Commensal Bacteria and MAMPs Are Necessary for Stress-Induced Increases in IL-1β and IL-18 but Not IL-6, IL-10 or MCP-1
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Regular interactions between commensal bacteria and the enteric mucosal immune environment are necessary for normal immunity.
Alterations of the commensal bacterial communities or mucosal barrier can disrupt immune function.
Chronic stress interferes with bacterial community structure (specifically, α-diversity) and the integrity of the intestinal barrier.These interferences can contribute to chronic stress-induced increases in systemic IL-6 and TNF-α.
Chronic stress, however, produces many physiological changes that could indirectly influence immune activity. In addition to IL-6 and TNF-α, exposure to acute stressors upregulates a plethora of inflammatory proteins, each having unique synthesis and release mechanisms.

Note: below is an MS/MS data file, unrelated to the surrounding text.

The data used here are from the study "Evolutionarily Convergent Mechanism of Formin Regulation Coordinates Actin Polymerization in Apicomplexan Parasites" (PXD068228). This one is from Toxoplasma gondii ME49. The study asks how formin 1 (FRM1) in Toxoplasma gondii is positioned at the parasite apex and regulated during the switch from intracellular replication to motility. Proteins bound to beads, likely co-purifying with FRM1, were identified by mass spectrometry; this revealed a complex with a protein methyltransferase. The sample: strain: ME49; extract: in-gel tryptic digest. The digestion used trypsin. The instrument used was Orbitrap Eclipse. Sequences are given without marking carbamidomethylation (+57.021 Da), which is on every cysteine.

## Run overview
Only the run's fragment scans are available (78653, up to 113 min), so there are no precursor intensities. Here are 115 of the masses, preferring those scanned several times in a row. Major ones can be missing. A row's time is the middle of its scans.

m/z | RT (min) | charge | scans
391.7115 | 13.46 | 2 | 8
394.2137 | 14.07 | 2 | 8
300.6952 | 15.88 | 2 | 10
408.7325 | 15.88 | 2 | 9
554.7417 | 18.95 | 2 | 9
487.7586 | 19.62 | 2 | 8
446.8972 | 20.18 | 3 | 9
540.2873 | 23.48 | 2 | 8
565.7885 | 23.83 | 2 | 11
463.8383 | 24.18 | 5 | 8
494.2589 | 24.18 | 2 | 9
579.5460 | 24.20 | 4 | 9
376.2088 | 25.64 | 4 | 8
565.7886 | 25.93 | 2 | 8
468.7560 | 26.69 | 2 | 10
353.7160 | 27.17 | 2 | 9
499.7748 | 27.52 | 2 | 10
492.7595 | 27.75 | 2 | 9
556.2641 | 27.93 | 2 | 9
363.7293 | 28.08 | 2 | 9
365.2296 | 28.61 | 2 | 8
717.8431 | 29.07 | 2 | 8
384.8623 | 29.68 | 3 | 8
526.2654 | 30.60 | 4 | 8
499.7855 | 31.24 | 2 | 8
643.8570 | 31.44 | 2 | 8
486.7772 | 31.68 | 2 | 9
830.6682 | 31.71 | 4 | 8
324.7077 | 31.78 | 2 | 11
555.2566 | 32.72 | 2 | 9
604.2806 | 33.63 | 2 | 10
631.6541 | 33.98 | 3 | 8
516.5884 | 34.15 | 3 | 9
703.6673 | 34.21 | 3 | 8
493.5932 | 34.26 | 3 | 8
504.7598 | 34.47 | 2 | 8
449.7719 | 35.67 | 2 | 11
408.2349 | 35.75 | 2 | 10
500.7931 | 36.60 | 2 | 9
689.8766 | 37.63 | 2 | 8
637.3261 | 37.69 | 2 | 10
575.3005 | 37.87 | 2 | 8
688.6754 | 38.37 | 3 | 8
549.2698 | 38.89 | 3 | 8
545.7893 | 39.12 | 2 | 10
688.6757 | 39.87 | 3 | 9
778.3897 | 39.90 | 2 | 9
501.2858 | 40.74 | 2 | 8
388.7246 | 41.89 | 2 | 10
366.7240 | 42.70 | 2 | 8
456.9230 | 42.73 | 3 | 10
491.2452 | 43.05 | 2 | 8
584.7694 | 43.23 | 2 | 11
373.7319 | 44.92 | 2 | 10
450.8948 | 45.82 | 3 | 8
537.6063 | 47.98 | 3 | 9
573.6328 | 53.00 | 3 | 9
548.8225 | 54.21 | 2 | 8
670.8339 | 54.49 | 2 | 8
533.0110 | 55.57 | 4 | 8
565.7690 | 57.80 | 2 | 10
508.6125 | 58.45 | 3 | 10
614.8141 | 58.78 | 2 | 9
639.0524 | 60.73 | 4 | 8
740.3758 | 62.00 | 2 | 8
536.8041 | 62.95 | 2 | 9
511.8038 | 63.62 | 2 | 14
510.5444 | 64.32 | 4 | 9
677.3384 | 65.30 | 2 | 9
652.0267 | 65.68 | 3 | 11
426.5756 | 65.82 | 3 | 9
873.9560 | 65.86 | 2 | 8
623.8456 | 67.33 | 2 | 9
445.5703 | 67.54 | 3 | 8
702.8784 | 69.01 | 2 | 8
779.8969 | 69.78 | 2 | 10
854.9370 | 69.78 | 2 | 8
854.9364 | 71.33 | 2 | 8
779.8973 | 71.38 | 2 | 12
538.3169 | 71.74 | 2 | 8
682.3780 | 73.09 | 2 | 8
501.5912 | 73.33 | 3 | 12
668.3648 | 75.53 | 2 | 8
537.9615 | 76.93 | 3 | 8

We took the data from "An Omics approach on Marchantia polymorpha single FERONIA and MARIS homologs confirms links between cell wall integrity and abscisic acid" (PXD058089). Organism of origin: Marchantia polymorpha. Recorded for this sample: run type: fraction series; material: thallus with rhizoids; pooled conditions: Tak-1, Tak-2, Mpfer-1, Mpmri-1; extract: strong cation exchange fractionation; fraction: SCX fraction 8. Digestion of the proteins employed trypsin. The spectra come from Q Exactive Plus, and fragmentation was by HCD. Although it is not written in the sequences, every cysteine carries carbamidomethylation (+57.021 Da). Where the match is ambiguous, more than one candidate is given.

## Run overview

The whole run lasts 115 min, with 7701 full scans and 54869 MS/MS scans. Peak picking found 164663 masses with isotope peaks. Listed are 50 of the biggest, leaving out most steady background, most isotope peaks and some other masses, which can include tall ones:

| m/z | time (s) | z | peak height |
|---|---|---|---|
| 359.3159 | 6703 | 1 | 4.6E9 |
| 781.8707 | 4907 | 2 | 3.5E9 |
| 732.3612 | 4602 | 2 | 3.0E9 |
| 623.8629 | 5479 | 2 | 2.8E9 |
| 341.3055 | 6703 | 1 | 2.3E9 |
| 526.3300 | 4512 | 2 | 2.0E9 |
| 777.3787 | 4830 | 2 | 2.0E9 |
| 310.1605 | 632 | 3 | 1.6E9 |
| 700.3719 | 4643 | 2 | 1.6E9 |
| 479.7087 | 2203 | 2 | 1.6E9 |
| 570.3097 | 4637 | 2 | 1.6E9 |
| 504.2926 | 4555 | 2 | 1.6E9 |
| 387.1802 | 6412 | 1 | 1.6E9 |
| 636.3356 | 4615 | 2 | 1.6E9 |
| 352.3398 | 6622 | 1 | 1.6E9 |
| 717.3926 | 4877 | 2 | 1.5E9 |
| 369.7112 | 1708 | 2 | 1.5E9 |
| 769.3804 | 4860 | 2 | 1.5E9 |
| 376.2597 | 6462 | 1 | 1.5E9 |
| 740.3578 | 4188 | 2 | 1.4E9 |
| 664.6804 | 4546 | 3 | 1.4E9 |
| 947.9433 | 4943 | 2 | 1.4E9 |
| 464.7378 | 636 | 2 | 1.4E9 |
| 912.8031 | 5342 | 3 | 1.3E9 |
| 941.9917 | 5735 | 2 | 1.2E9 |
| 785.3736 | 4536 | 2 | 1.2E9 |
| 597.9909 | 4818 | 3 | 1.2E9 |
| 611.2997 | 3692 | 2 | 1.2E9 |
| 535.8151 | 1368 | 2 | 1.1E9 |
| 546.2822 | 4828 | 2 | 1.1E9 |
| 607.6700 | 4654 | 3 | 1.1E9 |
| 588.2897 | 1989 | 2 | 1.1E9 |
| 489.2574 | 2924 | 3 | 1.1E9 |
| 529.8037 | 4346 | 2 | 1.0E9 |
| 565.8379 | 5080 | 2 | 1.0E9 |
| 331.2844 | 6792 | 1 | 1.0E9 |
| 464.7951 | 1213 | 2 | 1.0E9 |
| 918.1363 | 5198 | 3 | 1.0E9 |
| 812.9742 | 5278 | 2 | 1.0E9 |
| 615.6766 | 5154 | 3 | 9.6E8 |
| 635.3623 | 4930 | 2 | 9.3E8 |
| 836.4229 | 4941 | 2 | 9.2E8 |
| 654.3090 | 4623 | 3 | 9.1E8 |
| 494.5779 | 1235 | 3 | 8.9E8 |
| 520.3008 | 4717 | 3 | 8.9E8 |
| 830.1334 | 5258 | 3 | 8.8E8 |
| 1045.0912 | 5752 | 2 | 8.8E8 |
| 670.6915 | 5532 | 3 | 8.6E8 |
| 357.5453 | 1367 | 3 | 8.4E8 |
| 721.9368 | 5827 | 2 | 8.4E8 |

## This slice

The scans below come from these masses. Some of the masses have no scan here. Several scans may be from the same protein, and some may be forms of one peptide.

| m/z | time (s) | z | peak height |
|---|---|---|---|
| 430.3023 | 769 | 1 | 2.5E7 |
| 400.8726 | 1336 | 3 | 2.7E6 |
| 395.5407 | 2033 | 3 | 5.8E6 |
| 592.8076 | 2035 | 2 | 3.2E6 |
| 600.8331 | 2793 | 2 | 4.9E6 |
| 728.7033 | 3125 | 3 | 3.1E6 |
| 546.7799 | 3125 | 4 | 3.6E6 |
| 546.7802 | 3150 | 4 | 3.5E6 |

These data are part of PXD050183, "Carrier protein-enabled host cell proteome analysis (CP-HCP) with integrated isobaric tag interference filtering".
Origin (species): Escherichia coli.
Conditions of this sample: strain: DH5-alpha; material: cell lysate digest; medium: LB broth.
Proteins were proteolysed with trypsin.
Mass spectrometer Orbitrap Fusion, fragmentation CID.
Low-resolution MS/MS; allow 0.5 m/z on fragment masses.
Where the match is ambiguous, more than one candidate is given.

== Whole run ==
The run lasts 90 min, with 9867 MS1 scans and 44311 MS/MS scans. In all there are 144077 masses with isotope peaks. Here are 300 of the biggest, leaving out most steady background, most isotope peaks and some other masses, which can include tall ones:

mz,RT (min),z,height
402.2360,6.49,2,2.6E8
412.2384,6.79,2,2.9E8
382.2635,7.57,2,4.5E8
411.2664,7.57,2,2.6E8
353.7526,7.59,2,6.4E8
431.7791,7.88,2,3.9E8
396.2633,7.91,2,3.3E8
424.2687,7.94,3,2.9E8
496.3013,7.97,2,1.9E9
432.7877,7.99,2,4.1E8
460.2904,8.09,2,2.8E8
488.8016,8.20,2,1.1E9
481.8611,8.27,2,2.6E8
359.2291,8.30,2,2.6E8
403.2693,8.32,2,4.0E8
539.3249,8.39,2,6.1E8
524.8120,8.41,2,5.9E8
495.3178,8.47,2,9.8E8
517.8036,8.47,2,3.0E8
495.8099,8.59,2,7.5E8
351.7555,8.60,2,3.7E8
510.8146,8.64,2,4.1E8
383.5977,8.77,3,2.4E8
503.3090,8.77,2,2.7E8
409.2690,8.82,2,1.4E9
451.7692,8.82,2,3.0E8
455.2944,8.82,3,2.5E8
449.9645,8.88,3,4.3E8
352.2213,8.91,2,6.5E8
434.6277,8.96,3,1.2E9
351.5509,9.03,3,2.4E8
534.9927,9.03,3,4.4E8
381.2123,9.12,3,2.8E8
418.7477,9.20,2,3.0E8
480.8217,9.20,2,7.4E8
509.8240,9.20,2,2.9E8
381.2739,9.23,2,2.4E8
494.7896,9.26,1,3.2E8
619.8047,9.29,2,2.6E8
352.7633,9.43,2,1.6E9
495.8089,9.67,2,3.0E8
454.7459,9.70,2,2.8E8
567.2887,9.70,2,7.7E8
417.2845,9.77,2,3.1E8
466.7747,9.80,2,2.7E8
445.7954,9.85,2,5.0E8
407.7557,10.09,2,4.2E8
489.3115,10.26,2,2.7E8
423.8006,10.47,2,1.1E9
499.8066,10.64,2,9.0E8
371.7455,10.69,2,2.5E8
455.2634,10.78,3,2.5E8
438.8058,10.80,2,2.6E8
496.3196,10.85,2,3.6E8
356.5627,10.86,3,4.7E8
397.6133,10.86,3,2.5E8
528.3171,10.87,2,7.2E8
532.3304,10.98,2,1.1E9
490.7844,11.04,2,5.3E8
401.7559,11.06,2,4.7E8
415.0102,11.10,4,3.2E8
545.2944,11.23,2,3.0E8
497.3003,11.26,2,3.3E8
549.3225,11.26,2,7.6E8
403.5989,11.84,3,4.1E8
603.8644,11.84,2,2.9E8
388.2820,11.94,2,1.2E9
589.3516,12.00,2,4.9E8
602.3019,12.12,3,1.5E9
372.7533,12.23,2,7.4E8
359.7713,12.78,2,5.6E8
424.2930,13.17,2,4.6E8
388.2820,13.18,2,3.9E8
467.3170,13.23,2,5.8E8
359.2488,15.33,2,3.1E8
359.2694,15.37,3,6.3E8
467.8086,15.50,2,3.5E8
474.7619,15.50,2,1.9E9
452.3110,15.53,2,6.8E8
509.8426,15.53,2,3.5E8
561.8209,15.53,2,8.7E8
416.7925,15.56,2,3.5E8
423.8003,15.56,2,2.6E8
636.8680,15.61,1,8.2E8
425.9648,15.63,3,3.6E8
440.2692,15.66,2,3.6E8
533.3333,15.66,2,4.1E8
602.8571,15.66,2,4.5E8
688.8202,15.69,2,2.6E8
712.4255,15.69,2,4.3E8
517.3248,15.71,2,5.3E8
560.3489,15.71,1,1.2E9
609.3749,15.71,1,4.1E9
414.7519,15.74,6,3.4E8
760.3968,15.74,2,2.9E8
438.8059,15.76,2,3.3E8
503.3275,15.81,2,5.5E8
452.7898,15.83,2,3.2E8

We therefore tested the hypothesis that acute stress-induced inflammatory protein responses are dependent on the commensal bacteria, and more specifically, lipopolysaccharide (LPS) shed from Gram-negative intestinal commensal bacteria.
We present evidence that both reducing commensal bacteria using antibiotics and neutralizing LPS using endotoxin inhibitor (EI) attenuates increases in some (inflammasome dependent, IL-1 and IL-18), but not all (inflammasome independent, IL-6, IL-10, and MCP-1) inflammatory proteins in the blood of male F344 rats exposed to an acute tail shock stressor.
Acute stress did not impact α- or β- diversity measured using 16S rRNA diversity analyses, but selectively reduced the relative abundance of Prevotella. These findings indicate that commensal bacteria contribute to acute stress-induced inflammatory protein responses, and support the presence of LPS-mediated signaling in stress-evoked cytokine and chemokine production. The selectivity of the commensal bacteria in stress-evoked IL-1β and IL-18 responses may implicate the inflammasome in this response.